Margaret Worthington, Assistant Professor of Fruit Breeding and Genetics, Department of Horticulture, University of Arkansas

A national survey of growers and related industry professionals was recently conducted to assess the current status and needs for research and extension in the US blackberry industry. The survey was launched with the goal of updating production statistics and assessments of stakeholder priorities that were fragmented and out of date, did not reflect new challenges (e.g., emerging biotic and abiotic stresses and labor shortages) or opportunities (e.g., new production techniques and markets) for the blackberry industry.

Many readers of Small Fruit News may recall receiving an invitation (or several invitations!) to complete the U.S. blackberry industry stakeholder survey between November 2019 and January 2020. Hardcopy and online versions of the stakeholder survey were distributed through commodity group meetings, industry collaborators, growers’ association networks, and social media.A total of 174 survey responses from 33 U.S. states were received. Forty-nine percent of survey respondents were growers and other stakeholders located in the Southern U.S. Arkansas and North Carolina were particularly well represented with 29 and 24 responses, respectively.

Some important findings of the study included:

  • The most important pest and disease issue across all production regions was spotted wing drosophila. Anthracnose and Japanese Beetles were also listed as important pest and disease issues specifically in the South.
  • Weed control, postharvest losses, and red drupelet reversion were all identified as nationally or regionally important cultural issues. Southern stakeholders identified weed control and rain during harvest season as their biggest cultural constraints.
  • Labor costs and availability were the most important production issues nationwide and in the South.The top postharvest issue in the South and overall was leaky or overly soft berries. Botrytis and other fruit rots, red drupelet reversion, and white drupelet disorder were all also listed as important postharvest issue by Southern stakeholders.
  • Stakeholders indicated that the most common complaints from consumers and grocers about blackberries included inconsistent flavor (too tart or not sweet enough) and soft, leaky, or over-ripe berries.
  • Most (67%) of respondents agreed that Investment in health benefits research would lead to greater sales volume.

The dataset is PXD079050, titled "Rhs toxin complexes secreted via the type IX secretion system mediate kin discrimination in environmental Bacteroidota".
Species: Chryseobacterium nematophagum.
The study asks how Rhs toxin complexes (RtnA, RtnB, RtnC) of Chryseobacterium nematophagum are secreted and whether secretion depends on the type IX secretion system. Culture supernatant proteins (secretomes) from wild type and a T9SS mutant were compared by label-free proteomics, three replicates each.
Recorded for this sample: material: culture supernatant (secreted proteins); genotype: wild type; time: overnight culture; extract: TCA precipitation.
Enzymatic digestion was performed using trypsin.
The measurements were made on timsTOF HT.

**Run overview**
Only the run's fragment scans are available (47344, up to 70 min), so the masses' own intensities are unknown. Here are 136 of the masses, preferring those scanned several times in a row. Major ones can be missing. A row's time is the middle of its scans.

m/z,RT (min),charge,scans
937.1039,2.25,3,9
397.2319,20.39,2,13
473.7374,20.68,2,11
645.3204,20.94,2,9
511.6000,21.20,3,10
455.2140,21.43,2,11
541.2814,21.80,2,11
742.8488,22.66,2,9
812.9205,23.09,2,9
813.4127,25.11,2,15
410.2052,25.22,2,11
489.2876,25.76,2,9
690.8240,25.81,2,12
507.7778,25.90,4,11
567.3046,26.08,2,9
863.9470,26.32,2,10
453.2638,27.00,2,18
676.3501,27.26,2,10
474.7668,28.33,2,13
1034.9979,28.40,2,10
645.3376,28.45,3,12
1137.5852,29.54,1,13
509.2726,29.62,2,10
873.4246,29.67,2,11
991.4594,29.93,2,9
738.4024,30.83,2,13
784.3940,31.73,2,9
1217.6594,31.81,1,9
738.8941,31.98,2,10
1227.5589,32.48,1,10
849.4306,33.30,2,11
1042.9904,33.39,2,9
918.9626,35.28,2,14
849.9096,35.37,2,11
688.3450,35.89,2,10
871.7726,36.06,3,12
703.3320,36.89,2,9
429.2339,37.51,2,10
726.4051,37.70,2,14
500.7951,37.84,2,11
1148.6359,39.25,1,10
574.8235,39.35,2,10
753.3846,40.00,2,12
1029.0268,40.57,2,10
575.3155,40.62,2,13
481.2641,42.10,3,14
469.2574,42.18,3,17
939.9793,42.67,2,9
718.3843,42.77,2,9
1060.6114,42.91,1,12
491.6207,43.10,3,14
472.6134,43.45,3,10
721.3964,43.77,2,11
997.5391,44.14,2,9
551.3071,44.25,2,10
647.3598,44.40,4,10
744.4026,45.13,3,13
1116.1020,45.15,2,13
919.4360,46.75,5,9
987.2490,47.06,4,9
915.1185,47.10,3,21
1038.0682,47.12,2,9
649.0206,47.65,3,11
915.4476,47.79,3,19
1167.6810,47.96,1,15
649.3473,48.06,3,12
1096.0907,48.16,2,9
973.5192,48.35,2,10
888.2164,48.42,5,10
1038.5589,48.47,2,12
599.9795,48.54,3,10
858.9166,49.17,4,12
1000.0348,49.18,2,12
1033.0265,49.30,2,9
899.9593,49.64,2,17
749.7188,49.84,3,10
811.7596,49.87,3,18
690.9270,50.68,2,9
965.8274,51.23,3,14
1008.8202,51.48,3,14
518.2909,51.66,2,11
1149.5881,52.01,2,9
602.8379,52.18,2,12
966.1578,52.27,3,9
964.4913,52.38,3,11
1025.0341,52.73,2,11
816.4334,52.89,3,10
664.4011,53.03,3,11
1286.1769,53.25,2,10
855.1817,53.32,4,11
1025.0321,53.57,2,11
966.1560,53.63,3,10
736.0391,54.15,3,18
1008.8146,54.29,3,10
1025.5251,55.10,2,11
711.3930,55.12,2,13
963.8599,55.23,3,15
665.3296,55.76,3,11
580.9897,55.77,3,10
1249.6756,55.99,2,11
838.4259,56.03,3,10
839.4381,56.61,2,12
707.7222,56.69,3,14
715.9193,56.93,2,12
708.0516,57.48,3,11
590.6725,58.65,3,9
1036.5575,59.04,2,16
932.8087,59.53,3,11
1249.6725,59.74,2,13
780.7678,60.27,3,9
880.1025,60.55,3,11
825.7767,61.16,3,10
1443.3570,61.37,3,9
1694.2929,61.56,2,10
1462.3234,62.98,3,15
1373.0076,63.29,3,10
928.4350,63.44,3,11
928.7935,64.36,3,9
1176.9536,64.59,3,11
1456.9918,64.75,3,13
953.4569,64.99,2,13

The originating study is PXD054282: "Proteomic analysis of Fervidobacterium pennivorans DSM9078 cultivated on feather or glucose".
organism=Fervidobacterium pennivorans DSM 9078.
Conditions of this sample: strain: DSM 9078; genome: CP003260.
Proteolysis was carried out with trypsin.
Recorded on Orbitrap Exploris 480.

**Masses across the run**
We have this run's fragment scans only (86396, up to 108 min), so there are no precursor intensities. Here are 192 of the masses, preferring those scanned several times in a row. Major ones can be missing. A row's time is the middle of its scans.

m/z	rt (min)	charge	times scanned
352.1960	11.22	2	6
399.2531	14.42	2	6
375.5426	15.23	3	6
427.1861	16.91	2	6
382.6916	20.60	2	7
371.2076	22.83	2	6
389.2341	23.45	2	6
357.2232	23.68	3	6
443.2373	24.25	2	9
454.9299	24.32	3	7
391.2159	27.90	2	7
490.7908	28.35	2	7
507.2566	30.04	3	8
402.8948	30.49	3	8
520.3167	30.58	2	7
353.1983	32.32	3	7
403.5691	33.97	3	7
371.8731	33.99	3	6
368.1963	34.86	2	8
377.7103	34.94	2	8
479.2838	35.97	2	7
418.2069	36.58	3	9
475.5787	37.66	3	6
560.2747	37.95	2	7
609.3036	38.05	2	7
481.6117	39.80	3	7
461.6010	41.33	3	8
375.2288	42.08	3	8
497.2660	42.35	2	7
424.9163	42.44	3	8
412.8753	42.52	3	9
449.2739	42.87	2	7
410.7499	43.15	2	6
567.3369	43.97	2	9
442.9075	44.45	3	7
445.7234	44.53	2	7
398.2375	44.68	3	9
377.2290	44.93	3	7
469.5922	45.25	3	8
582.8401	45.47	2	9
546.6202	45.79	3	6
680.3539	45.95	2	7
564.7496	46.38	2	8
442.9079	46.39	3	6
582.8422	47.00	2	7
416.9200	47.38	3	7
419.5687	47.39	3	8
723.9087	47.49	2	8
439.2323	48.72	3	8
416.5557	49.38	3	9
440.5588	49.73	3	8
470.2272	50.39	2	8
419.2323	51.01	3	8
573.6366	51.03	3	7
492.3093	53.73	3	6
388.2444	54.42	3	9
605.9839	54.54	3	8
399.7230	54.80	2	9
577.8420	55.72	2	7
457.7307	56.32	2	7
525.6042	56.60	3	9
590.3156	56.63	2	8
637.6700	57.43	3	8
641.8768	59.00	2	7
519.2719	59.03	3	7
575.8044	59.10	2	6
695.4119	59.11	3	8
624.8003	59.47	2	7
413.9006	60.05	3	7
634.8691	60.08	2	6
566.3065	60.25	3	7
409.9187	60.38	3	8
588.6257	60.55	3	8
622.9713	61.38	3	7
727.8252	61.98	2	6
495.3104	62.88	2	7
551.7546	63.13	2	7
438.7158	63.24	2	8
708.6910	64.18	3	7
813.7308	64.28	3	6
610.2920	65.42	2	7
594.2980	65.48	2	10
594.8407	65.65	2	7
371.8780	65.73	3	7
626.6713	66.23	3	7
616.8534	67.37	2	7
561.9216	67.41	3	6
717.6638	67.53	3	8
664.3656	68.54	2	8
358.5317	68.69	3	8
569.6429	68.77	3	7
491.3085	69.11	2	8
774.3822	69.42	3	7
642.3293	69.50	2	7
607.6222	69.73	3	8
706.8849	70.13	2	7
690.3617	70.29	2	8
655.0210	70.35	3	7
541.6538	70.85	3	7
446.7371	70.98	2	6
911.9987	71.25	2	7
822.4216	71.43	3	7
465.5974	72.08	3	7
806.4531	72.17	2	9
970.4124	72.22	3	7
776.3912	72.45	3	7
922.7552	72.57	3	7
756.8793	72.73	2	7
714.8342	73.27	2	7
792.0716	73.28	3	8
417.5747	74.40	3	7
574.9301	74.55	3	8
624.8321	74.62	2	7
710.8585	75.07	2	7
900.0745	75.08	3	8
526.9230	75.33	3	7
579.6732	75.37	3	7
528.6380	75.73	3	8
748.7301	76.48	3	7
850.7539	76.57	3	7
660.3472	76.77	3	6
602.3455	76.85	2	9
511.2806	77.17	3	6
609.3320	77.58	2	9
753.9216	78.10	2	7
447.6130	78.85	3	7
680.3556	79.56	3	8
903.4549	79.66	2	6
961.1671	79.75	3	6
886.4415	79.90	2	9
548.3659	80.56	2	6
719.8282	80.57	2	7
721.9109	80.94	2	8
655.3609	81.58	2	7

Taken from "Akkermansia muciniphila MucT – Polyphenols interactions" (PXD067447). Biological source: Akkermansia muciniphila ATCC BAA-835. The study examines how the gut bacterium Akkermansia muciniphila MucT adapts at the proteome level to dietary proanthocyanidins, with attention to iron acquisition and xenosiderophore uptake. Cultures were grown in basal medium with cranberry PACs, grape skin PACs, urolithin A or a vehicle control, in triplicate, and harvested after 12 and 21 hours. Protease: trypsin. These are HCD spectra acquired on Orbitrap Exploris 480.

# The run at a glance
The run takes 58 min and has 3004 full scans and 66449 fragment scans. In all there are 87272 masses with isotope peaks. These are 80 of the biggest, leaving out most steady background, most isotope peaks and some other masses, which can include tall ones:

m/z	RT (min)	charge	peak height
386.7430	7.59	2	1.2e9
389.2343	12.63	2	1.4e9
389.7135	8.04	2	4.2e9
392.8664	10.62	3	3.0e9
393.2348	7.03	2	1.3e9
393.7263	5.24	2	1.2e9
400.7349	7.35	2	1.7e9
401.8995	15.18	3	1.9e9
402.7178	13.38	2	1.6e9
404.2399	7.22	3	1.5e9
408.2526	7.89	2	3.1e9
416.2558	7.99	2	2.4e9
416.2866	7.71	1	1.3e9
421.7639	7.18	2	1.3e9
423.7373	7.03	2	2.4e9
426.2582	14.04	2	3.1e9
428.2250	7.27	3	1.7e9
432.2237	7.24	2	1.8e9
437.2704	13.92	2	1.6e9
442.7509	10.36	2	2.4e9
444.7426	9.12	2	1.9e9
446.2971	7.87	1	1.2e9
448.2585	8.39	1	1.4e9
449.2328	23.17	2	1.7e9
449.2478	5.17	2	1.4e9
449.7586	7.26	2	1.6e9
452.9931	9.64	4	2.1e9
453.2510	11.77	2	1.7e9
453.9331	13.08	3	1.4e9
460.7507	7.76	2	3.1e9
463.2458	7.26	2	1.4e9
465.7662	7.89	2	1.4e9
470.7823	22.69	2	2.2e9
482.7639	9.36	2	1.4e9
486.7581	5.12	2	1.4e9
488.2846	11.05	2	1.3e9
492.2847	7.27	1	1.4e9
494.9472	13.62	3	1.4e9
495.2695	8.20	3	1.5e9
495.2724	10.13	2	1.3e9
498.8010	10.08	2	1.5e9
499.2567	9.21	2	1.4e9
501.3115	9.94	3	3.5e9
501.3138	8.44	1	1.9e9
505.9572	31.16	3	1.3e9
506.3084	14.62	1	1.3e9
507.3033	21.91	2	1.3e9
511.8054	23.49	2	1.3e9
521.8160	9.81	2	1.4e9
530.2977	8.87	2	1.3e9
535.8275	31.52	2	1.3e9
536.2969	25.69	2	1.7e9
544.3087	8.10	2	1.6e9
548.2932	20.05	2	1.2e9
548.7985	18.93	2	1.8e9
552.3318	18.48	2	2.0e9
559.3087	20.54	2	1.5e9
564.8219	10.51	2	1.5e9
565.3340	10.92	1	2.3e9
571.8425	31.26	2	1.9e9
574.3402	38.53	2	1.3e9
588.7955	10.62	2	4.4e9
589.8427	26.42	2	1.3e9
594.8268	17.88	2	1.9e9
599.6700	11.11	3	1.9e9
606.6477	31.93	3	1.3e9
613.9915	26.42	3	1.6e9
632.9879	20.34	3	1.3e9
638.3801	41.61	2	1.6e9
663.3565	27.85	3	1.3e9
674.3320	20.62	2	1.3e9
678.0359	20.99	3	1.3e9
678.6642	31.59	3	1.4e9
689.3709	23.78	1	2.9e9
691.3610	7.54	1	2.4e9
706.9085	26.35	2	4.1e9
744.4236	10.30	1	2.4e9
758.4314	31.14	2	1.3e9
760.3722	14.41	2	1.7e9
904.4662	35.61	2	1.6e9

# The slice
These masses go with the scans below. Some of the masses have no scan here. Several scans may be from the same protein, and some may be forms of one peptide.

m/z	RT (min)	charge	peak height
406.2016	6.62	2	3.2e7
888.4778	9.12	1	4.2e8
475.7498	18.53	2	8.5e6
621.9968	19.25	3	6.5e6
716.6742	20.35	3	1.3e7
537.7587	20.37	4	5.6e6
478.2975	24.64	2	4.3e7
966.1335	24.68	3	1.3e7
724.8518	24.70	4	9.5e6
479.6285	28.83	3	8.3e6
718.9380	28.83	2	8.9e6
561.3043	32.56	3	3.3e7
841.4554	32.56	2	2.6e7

• The top national research priorities identified in this study were control of spotted wing drosophila and breeding for improved flavor, firmness, and disease resistance.

The survey was funded by a USDA Specialty Crops Research Initiative planning grant and the results also guided discussion in a two-day strategic planning meeting held immediately after the 2020 NARBA meeting in St. Louis, MO. Twenty academic researchers and extension specialists working on blackberries across the country and 18 growers and industry representatives participated in a discussion of the major opportunities and challenges facing the national blackberry industry.The discussion in the meeting was very engaging and all participants learned a lot about the issues that growers in other production regions like the Pacific Northwest and California are encountering. Many ideas emerged from these discussions but flavor, postharvest quality, and labor issues were identified as the most important constraints to the growth of the U.S. blackberry industry. The next goal for the project team is to take all this valuable stakeholder input and develop a large interdisciplinary research and extension project that will increase the profitability and sustainability of the US blackberry industry!

The results of this survey were already used to develop an updated Pest Management Strategic Plan for the Southeast and will be submitted for publication in HortScience this summer. We hope the survey will help growers’ associations and funding bodies to identify and revise strategic priorities for research and extension efforts! Anyone interested in receiving a full copy of the 128 page survey report should contact Margaret Worthington at